BACKGROUND. The incidence of ductal carcinoma in situ (DCIS) has steadily increased, as have concerns regarding overtreatment. Active surveillance is a novel treatment strategy that avoids surgical excision, but identifying patients with occult invasive disease who should be excluded from active surveillance is challenging. Radiologists are not typically expected to predict the upstaging of DCIS to invasive disease, though they might be trained to perform this task. OBJECTIVE. The purpose of this study was to determine whether a mixed-methods two-stage observer study can improve radiologists' ability to predict upstaging of DCIS to invasive disease on mammography. METHODS. All cases of DCIS calcifications that underwent stereotactic biopsy between 2010 and 2015 were identified. Two cohorts were randomly generated, each containing 150 cases (120 pure DCIS cases and 30 DCIS cases upstaged to invasive disease at surgery). Nine breast radiologists reviewed the mammograms in the first cohort in a blinded fashion and scored the probability of upstaging to invasive disease. The radiologists then reviewed the cases and results collectively in a focus group to develop consensus criteria that could improve their ability to predict upstaging. The radiologists reviewed the mammograms from the second cohort in a blinded fashion and again scored the probability of upstaging. Statistical analysis compared the performances between rounds 1 and 2. RESULTS. The mean AUC for reader performance in predicting upstaging in round 1 was 0.623 (range, 0.514-0.684). In the focus group, radiologists agreed that upstaging was better predicted when an associated mass, asymmetry, or architectural distortion was present; when densely packed calcifications extended over a larger area; and when the most suspicious features were focused on rather than the most common features. Additionally, radiologists agreed that BI-RADS descriptors do not adequately characterize risk of invasion, and that microinvasive disease and smaller areas of DCIS will have poor prediction estimates. Reader performance significantly improved in round 2 (mean AUC, 0.765; range, 0.617-0.852; p = .045). CONCLUSION. A mixed-methods two-stage observer study identified factors that helped radiologists significantly improve their ability to predict upstaging of DCIS to invasive disease. CLINICAL IMPACT. Breast radiologists can be trained to better predict upstaging of DCIS to invasive disease, which may facilitate discussions with patients and referring providers.
Authors
Grimm, LJ; Neely, B; Hou, R; Selvakumaran, V; Baker, JA; Yoon, SC; Ghate, SV; Walsh, R; Litton, TP; Devalapalli, A; Kim, C; Soo, MS; Hyslop, T; Hwang, ES; Lo, JY
MLA Citation
Grimm, Lars J., et al. “Mixed-Methods Study to Predict Upstaging of DCIS to Invasive Disease on Mammography.Ajr Am J Roentgenol, vol. 216, no. 4, Apr. 2021, pp. 903–11. Pubmed, doi:10.2214/AJR.20.23679.
URI
https://scholars.duke.edu/individual/pub1456309
PMID
32783550
Source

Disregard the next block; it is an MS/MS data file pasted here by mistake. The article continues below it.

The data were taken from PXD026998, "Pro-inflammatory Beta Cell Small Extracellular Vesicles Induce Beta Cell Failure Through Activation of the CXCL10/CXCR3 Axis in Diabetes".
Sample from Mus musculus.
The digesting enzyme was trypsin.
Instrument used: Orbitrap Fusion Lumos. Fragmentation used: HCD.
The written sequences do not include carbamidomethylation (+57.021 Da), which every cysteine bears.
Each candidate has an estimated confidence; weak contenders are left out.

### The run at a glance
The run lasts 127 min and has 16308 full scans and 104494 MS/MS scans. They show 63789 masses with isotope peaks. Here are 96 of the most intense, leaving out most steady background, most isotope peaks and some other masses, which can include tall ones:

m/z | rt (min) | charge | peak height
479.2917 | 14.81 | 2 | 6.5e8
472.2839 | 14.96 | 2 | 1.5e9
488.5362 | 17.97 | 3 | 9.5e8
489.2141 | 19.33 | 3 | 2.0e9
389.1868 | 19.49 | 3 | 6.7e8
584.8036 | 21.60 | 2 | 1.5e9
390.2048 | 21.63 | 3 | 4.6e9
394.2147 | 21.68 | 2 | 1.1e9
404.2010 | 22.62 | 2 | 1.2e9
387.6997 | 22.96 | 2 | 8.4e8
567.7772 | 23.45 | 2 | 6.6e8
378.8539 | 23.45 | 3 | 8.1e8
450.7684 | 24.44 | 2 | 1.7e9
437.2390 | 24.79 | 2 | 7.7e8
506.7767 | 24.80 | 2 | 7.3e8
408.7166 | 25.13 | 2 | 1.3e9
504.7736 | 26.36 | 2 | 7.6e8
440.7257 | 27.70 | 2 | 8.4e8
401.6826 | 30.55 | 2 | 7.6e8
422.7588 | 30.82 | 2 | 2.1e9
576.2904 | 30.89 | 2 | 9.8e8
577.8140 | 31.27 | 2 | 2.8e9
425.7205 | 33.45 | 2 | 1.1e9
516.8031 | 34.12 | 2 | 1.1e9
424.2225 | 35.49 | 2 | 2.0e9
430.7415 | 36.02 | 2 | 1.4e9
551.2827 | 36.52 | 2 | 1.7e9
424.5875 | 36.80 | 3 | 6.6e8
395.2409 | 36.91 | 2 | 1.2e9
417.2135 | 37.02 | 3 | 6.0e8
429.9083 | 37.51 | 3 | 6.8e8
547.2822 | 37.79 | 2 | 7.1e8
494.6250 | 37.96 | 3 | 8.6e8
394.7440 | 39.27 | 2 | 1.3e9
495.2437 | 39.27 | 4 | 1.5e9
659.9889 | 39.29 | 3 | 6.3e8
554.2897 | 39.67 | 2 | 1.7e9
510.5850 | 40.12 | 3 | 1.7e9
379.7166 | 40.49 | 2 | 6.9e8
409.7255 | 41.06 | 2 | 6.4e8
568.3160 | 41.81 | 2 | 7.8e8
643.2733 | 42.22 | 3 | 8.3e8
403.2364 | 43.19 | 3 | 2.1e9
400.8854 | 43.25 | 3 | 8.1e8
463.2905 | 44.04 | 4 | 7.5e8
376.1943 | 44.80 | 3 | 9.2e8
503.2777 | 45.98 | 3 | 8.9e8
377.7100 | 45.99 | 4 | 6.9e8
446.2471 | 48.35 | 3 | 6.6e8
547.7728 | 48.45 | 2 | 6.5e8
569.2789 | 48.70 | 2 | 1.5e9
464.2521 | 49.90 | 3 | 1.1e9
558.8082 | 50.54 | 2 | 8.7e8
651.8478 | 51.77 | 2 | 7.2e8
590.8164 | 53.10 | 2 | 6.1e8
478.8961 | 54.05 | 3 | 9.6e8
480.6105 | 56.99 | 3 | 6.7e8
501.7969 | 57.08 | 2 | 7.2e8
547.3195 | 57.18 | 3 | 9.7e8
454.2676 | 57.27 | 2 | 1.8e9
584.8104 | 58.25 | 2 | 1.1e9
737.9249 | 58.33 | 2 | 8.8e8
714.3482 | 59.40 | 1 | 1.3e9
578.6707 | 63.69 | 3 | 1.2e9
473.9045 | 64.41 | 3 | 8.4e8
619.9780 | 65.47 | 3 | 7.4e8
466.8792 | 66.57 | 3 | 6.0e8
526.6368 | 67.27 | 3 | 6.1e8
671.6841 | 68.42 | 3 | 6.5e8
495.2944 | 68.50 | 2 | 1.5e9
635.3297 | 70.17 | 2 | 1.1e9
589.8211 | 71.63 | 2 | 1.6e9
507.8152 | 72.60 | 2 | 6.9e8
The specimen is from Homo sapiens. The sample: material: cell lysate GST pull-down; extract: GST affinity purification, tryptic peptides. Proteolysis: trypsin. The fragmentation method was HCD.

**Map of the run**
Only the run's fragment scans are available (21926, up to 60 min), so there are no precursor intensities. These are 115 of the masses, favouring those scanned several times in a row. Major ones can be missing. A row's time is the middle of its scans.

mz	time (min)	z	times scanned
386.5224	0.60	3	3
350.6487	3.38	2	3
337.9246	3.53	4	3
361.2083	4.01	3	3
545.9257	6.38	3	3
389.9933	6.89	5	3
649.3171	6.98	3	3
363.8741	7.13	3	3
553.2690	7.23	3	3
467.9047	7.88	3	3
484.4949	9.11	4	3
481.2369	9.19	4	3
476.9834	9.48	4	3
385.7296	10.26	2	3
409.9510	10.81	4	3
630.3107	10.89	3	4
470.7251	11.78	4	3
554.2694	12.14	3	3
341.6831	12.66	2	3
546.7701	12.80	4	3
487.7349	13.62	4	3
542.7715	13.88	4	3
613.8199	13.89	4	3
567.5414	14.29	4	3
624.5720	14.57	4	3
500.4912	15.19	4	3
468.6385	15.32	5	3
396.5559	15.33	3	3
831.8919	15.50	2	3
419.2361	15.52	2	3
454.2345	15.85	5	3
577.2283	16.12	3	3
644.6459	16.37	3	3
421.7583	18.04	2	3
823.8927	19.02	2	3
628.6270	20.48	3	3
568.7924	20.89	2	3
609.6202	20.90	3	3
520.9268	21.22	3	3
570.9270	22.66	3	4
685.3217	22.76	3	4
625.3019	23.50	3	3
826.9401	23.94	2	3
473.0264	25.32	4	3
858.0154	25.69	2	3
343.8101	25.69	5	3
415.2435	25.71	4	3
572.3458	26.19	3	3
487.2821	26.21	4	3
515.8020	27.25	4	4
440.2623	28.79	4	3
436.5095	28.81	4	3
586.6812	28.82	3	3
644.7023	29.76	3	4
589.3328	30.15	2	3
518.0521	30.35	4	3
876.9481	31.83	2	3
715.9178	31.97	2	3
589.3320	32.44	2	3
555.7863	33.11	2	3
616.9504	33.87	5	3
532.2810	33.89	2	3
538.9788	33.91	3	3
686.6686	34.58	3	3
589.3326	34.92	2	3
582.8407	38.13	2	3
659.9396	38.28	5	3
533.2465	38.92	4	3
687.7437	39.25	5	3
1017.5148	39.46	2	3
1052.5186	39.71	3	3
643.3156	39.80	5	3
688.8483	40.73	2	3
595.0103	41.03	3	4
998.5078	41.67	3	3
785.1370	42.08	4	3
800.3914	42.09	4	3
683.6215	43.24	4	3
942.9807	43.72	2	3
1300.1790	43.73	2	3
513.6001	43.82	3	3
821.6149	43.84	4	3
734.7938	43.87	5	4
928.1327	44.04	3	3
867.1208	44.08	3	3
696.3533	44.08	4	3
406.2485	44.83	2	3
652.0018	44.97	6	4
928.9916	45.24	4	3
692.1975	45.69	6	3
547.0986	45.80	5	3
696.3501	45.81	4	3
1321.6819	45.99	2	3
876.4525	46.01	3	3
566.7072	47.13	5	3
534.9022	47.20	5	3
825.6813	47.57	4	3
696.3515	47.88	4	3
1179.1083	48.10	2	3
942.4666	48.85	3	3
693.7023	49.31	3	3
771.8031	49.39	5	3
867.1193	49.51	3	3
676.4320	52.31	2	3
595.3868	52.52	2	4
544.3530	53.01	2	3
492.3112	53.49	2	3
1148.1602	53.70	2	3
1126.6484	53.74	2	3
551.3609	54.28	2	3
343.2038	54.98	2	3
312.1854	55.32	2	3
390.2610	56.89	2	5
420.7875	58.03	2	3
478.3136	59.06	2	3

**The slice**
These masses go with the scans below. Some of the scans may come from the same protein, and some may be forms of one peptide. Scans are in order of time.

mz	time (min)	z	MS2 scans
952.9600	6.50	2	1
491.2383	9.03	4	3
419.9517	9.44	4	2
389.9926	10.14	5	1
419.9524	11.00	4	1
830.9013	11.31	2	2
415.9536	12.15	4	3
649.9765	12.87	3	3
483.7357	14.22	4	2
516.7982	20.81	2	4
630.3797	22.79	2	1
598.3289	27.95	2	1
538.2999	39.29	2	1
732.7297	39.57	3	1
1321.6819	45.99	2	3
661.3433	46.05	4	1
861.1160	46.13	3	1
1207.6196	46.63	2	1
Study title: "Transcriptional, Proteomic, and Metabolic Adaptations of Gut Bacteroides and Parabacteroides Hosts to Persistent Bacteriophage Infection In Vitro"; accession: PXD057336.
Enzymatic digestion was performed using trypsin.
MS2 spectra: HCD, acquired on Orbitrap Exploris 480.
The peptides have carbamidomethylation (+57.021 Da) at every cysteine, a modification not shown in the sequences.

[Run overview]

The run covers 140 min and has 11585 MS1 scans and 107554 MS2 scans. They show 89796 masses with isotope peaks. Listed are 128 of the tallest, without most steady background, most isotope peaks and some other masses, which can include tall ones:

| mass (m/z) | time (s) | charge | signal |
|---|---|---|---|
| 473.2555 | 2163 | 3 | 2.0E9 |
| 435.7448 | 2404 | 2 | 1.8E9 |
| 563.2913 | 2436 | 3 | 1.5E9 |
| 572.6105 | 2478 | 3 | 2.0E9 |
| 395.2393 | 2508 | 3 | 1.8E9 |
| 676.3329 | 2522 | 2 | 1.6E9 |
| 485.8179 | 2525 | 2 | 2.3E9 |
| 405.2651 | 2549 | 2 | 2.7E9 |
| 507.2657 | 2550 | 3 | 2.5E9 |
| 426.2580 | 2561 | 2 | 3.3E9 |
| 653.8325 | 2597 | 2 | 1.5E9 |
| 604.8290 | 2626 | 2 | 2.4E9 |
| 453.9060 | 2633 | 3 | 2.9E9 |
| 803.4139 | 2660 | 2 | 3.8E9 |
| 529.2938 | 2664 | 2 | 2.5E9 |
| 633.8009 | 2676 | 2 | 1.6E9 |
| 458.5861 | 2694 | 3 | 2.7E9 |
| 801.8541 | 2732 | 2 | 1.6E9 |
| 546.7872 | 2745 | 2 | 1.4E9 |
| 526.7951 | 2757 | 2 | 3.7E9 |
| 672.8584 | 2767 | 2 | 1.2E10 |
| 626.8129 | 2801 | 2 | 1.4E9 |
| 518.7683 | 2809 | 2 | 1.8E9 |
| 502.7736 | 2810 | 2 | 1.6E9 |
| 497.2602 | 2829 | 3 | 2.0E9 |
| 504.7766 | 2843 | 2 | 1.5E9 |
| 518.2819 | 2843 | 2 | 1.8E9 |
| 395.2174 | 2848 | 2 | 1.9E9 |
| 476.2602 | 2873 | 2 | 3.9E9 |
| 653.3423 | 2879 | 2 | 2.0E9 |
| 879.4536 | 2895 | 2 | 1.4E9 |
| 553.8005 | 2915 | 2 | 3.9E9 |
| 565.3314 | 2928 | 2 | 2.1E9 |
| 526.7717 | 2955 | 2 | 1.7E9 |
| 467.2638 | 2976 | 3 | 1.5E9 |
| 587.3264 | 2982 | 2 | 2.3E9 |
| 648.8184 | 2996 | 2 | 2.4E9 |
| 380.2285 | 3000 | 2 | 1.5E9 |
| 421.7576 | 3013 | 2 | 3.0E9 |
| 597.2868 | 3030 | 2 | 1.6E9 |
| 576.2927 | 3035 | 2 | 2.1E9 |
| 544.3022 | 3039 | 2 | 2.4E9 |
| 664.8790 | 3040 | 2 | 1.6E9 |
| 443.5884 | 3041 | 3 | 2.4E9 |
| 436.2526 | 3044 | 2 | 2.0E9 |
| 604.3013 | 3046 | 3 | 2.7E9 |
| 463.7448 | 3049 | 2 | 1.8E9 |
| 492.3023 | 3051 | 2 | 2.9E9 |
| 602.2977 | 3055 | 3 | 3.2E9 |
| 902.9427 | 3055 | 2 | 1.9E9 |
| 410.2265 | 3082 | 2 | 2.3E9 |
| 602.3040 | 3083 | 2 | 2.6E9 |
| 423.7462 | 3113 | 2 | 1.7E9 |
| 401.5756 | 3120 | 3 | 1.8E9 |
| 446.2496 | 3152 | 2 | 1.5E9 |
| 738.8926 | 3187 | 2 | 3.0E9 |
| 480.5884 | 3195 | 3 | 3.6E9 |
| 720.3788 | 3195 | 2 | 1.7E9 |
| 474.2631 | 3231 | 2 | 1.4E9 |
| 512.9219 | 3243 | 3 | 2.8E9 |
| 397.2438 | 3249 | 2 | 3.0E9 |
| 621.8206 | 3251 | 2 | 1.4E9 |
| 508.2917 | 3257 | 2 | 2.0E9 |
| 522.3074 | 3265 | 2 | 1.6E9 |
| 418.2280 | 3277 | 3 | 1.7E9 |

pubmed
Published In
Ajr. American Journal of Roentgenology
Volume
216
Published Date
Start Page
903
End Page
911
DOI
10.2214/AJR.20.23679

Unmet spiritual care needs in women undergoing core needle breast biopsy

Objective: Spiritual care is an important part of healthcare, especially when patients face a possible diagnosis of a life-threatening disease. This study examined the extent to which women undergoing core-needle breast biopsy desired spiritual support and the degree to which women received the support they desired. Methods: Participants (N = 79) were women age 21 and older, who completed an ultrasound- or stereotactic-guided core-needle breast biopsy. Participants completed measures of spiritual needs and spiritual care. Medical and sociodemographic information were also collected. Independent sample t-tests and chi-square tests of examined differences based on demographic, medical, and biopsy-related variables. Results: Forty-eight participants (48/79; 60.8%) desired some degree of spiritual care during their breast biopsy, and 33 participants (33/78; 42.3%) wanted their healthcare team to address their spiritual needs. African American women were significantly more likely to desire some type of spiritual support compared to women who were not African American. Among the 79 participants, 16 (20.3%) reported a discrepancy between desired and received spiritual support. A significant association between discrepancies and biopsy results was found, χ2(1) = 4.19, P = .04, such that 2 (7.4%) of 27 participants with results requiring surgery reported discrepancies, while 14 (26.9%) of 52 participants with a benign result reported discrepancies. Conclusion: Most women undergoing core-needle breast biopsy desired some degree of spiritual care. Although most reported that their spiritual needs were addressed, a subset of women received less care than desired. Our results suggest that healthcare providers should be aware of patients' desires for spiritual support, particularly among those with benign results.
Authors
van Denburg, AN; Shelby, RA; Winger, JG; Zhang, L; Soo, AE; Pearce, MJ; Soo, MS
MLA Citation
van Denburg, A. N., et al. “Unmet spiritual care needs in women undergoing core needle breast biopsy.” Journal of Breast Imaging, vol. 2, no. 1, Mar. 2020, pp. 134–40. Scopus, doi:10.1093/jbi/wbz089.
URI
https://scholars.duke.edu/individual/pub1430842
Source
scopus
Published In
Journal of Breast Imaging
Volume
2
Published Date
Start Page
134
End Page
140
DOI
10.1093/jbi/wbz089

Dreams prior to biopsy for suspected breast cancer: A preliminary survey.

Warning dreams prior to the onset of symptoms have been reported in a previous survey of self-selected women with breast cancer. There is no available data on how many women with suspected breast cancer have such dreams, so anonymous surveys were offered to women who came for biopsy at a university breast imaging center over a period of 3 months. 163 women completed the survey reporting that 64% usually remember their dreams, 41% have had dreams that came true, and 5% keep a dream diary. 5.5% reported dreaming the word "cancer," but only one woman was prompted to have a breast evaluation because of a dream. This pilot data will be used in planning a future study with pathological correlation.
Authors
Burk, L; Wehner, D; Soo, MS
MLA Citation
Burk, Larry, et al. “Dreams prior to biopsy for suspected breast cancer: A preliminary survey.Explore (Ny), vol. 16, no. 6, Nov. 2020, pp. 407–09. Pubmed, doi:10.1016/j.explore.2020.03.002.
URI
https://scholars.duke.edu/individual/pub1436865
PMID
32268982
Source
pubmed
Published In
Explore (Ny)
Volume
16
Published Date
Start Page
407
End Page
409
DOI
10.1016/j.explore.2020.03.002